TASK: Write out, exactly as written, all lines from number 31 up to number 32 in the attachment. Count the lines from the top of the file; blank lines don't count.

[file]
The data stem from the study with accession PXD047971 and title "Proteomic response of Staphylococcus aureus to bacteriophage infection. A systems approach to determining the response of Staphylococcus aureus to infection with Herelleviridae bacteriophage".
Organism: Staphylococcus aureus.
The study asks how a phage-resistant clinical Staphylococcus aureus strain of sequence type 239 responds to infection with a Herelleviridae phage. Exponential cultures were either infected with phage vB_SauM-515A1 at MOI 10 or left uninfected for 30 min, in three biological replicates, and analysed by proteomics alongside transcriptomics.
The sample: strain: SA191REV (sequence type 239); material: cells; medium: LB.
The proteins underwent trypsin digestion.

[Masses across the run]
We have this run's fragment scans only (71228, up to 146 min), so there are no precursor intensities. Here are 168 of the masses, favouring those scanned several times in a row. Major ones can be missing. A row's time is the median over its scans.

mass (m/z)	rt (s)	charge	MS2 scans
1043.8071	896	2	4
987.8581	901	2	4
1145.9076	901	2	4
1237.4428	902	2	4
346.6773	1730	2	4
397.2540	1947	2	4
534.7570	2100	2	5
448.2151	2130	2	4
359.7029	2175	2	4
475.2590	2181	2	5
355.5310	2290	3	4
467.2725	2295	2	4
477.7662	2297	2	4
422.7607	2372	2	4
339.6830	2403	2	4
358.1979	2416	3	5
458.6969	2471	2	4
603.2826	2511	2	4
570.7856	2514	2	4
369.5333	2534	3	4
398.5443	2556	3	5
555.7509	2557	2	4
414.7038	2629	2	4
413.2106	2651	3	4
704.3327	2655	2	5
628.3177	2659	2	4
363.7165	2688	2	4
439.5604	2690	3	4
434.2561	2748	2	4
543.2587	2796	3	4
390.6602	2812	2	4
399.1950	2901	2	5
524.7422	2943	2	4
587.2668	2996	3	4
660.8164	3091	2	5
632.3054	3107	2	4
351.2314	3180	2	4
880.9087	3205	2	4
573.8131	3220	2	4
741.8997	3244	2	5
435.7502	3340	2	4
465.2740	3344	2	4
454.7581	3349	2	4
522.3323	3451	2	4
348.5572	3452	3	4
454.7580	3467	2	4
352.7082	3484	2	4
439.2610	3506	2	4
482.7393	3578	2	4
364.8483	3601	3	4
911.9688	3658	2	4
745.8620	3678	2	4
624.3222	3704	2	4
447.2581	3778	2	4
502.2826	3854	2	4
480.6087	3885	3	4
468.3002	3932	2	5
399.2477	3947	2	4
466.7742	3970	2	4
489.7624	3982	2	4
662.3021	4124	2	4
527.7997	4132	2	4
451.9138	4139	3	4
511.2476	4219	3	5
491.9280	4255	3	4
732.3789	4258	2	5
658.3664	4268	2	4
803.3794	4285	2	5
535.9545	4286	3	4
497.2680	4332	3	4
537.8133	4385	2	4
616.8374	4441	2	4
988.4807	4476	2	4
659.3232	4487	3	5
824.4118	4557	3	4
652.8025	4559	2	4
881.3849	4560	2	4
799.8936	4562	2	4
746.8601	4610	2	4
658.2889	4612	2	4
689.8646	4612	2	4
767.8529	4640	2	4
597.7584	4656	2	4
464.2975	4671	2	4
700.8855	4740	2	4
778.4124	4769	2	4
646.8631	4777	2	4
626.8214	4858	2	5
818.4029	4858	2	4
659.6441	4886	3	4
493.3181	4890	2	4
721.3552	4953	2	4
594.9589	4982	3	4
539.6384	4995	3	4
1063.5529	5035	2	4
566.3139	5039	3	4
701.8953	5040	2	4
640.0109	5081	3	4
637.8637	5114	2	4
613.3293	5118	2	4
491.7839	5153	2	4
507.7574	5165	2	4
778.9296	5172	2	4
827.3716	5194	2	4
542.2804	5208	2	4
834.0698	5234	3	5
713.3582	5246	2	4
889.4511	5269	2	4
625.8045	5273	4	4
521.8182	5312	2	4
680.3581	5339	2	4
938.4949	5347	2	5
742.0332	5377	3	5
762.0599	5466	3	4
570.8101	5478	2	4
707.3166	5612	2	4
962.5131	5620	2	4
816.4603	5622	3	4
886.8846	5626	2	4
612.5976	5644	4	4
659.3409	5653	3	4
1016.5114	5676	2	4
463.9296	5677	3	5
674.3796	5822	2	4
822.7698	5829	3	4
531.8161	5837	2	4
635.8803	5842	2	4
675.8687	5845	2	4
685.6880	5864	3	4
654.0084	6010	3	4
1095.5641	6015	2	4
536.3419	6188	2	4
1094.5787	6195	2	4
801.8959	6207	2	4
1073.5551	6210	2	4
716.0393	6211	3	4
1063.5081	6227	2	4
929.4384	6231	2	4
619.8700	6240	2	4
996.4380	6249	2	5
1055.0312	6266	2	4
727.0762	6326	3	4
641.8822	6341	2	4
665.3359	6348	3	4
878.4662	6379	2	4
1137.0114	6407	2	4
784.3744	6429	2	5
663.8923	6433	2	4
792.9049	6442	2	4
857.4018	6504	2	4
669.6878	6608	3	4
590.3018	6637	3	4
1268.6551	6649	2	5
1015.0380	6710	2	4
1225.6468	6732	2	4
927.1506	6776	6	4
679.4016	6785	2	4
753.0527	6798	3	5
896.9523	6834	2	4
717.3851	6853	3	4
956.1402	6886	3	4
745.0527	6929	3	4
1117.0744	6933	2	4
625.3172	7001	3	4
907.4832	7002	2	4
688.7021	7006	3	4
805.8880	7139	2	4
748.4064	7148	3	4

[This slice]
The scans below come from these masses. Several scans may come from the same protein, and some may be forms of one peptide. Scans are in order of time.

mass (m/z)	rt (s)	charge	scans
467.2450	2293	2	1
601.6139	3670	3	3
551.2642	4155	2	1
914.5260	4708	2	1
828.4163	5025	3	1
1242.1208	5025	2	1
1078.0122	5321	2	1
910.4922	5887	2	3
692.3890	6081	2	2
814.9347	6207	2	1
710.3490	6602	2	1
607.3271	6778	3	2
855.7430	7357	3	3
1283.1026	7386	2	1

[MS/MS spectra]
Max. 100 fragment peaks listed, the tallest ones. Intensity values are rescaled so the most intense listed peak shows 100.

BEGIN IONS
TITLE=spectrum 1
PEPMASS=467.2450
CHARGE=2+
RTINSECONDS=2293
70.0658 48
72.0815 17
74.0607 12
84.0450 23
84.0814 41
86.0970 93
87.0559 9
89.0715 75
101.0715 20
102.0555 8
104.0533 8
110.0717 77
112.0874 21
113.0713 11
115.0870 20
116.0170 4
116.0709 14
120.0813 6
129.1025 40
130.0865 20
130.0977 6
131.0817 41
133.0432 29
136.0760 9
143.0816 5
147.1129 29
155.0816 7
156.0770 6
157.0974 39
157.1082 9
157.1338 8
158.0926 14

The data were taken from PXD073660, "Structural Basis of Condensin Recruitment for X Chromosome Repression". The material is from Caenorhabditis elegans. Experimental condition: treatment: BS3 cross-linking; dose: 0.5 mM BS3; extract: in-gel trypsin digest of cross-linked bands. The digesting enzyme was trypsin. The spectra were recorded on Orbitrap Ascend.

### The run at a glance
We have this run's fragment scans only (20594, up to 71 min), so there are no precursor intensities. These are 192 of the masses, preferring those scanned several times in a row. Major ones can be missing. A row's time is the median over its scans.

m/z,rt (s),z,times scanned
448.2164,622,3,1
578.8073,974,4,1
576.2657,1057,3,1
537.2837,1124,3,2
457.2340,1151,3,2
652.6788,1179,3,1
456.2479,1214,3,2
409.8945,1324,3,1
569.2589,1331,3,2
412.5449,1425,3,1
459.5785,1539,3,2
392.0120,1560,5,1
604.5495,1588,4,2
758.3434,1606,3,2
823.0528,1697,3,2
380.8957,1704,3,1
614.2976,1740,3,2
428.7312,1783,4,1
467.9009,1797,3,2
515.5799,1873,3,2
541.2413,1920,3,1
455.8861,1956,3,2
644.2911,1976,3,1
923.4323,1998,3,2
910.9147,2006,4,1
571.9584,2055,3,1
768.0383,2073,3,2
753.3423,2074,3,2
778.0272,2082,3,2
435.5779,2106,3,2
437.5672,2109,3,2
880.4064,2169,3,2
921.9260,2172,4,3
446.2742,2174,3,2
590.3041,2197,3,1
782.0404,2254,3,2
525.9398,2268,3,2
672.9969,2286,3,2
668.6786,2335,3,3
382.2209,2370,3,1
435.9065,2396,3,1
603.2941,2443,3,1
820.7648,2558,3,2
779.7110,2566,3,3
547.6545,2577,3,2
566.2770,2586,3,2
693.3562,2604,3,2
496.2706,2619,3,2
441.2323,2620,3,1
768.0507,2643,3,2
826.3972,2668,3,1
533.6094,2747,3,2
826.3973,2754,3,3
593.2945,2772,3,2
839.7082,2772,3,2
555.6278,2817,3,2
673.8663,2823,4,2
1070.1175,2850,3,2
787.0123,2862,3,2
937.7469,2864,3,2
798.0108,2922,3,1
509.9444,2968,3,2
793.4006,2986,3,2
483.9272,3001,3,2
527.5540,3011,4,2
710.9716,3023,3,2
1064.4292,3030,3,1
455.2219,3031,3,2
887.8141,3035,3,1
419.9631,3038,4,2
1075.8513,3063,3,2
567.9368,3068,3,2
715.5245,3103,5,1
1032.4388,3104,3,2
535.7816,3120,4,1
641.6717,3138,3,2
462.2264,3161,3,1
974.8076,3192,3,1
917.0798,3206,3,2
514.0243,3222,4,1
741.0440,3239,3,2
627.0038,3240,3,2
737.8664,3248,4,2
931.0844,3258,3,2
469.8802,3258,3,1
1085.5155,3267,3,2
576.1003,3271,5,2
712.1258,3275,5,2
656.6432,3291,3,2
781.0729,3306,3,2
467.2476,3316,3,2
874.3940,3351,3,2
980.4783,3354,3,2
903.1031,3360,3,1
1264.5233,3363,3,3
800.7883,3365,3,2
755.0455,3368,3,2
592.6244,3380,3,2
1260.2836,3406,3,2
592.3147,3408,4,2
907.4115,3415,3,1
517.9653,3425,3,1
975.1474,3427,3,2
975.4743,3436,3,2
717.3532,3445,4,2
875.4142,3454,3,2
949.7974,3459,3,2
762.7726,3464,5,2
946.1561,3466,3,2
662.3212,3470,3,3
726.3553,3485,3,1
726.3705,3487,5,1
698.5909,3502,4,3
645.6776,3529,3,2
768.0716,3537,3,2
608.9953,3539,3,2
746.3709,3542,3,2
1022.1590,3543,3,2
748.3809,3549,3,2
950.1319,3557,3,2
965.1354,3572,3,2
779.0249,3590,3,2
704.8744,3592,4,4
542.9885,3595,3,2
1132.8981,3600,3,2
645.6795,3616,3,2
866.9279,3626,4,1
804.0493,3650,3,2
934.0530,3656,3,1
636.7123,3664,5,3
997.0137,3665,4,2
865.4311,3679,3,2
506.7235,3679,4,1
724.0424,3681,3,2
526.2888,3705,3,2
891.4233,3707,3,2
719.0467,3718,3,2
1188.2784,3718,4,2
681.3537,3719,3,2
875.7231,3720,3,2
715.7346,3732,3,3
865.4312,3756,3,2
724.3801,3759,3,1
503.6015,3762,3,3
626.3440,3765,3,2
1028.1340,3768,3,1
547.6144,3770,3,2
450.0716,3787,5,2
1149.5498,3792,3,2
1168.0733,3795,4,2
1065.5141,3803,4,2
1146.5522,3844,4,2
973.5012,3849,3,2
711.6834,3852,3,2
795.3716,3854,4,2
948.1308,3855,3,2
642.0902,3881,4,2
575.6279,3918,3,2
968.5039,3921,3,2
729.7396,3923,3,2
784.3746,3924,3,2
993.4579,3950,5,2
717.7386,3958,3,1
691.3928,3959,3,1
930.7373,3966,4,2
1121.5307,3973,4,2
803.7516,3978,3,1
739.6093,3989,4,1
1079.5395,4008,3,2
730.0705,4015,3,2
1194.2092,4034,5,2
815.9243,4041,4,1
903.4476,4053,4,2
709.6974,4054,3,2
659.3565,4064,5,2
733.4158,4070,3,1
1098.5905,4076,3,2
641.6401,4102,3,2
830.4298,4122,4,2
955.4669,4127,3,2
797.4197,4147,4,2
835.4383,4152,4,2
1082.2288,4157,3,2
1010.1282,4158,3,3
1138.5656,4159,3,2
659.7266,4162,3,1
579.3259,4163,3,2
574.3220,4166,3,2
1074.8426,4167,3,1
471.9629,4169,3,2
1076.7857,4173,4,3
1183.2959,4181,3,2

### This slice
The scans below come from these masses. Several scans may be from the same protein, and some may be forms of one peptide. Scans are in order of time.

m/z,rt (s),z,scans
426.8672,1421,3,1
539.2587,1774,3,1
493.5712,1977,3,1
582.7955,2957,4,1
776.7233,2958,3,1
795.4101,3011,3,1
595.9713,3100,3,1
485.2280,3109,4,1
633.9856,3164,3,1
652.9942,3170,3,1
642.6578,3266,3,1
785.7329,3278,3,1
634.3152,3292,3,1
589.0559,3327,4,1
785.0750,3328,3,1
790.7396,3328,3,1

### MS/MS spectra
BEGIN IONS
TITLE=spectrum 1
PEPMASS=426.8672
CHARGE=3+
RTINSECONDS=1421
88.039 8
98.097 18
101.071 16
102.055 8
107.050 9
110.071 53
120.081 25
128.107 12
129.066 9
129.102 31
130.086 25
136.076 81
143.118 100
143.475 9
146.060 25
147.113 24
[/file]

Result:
414.7038	2629	2	4
413.2106	2651	3	4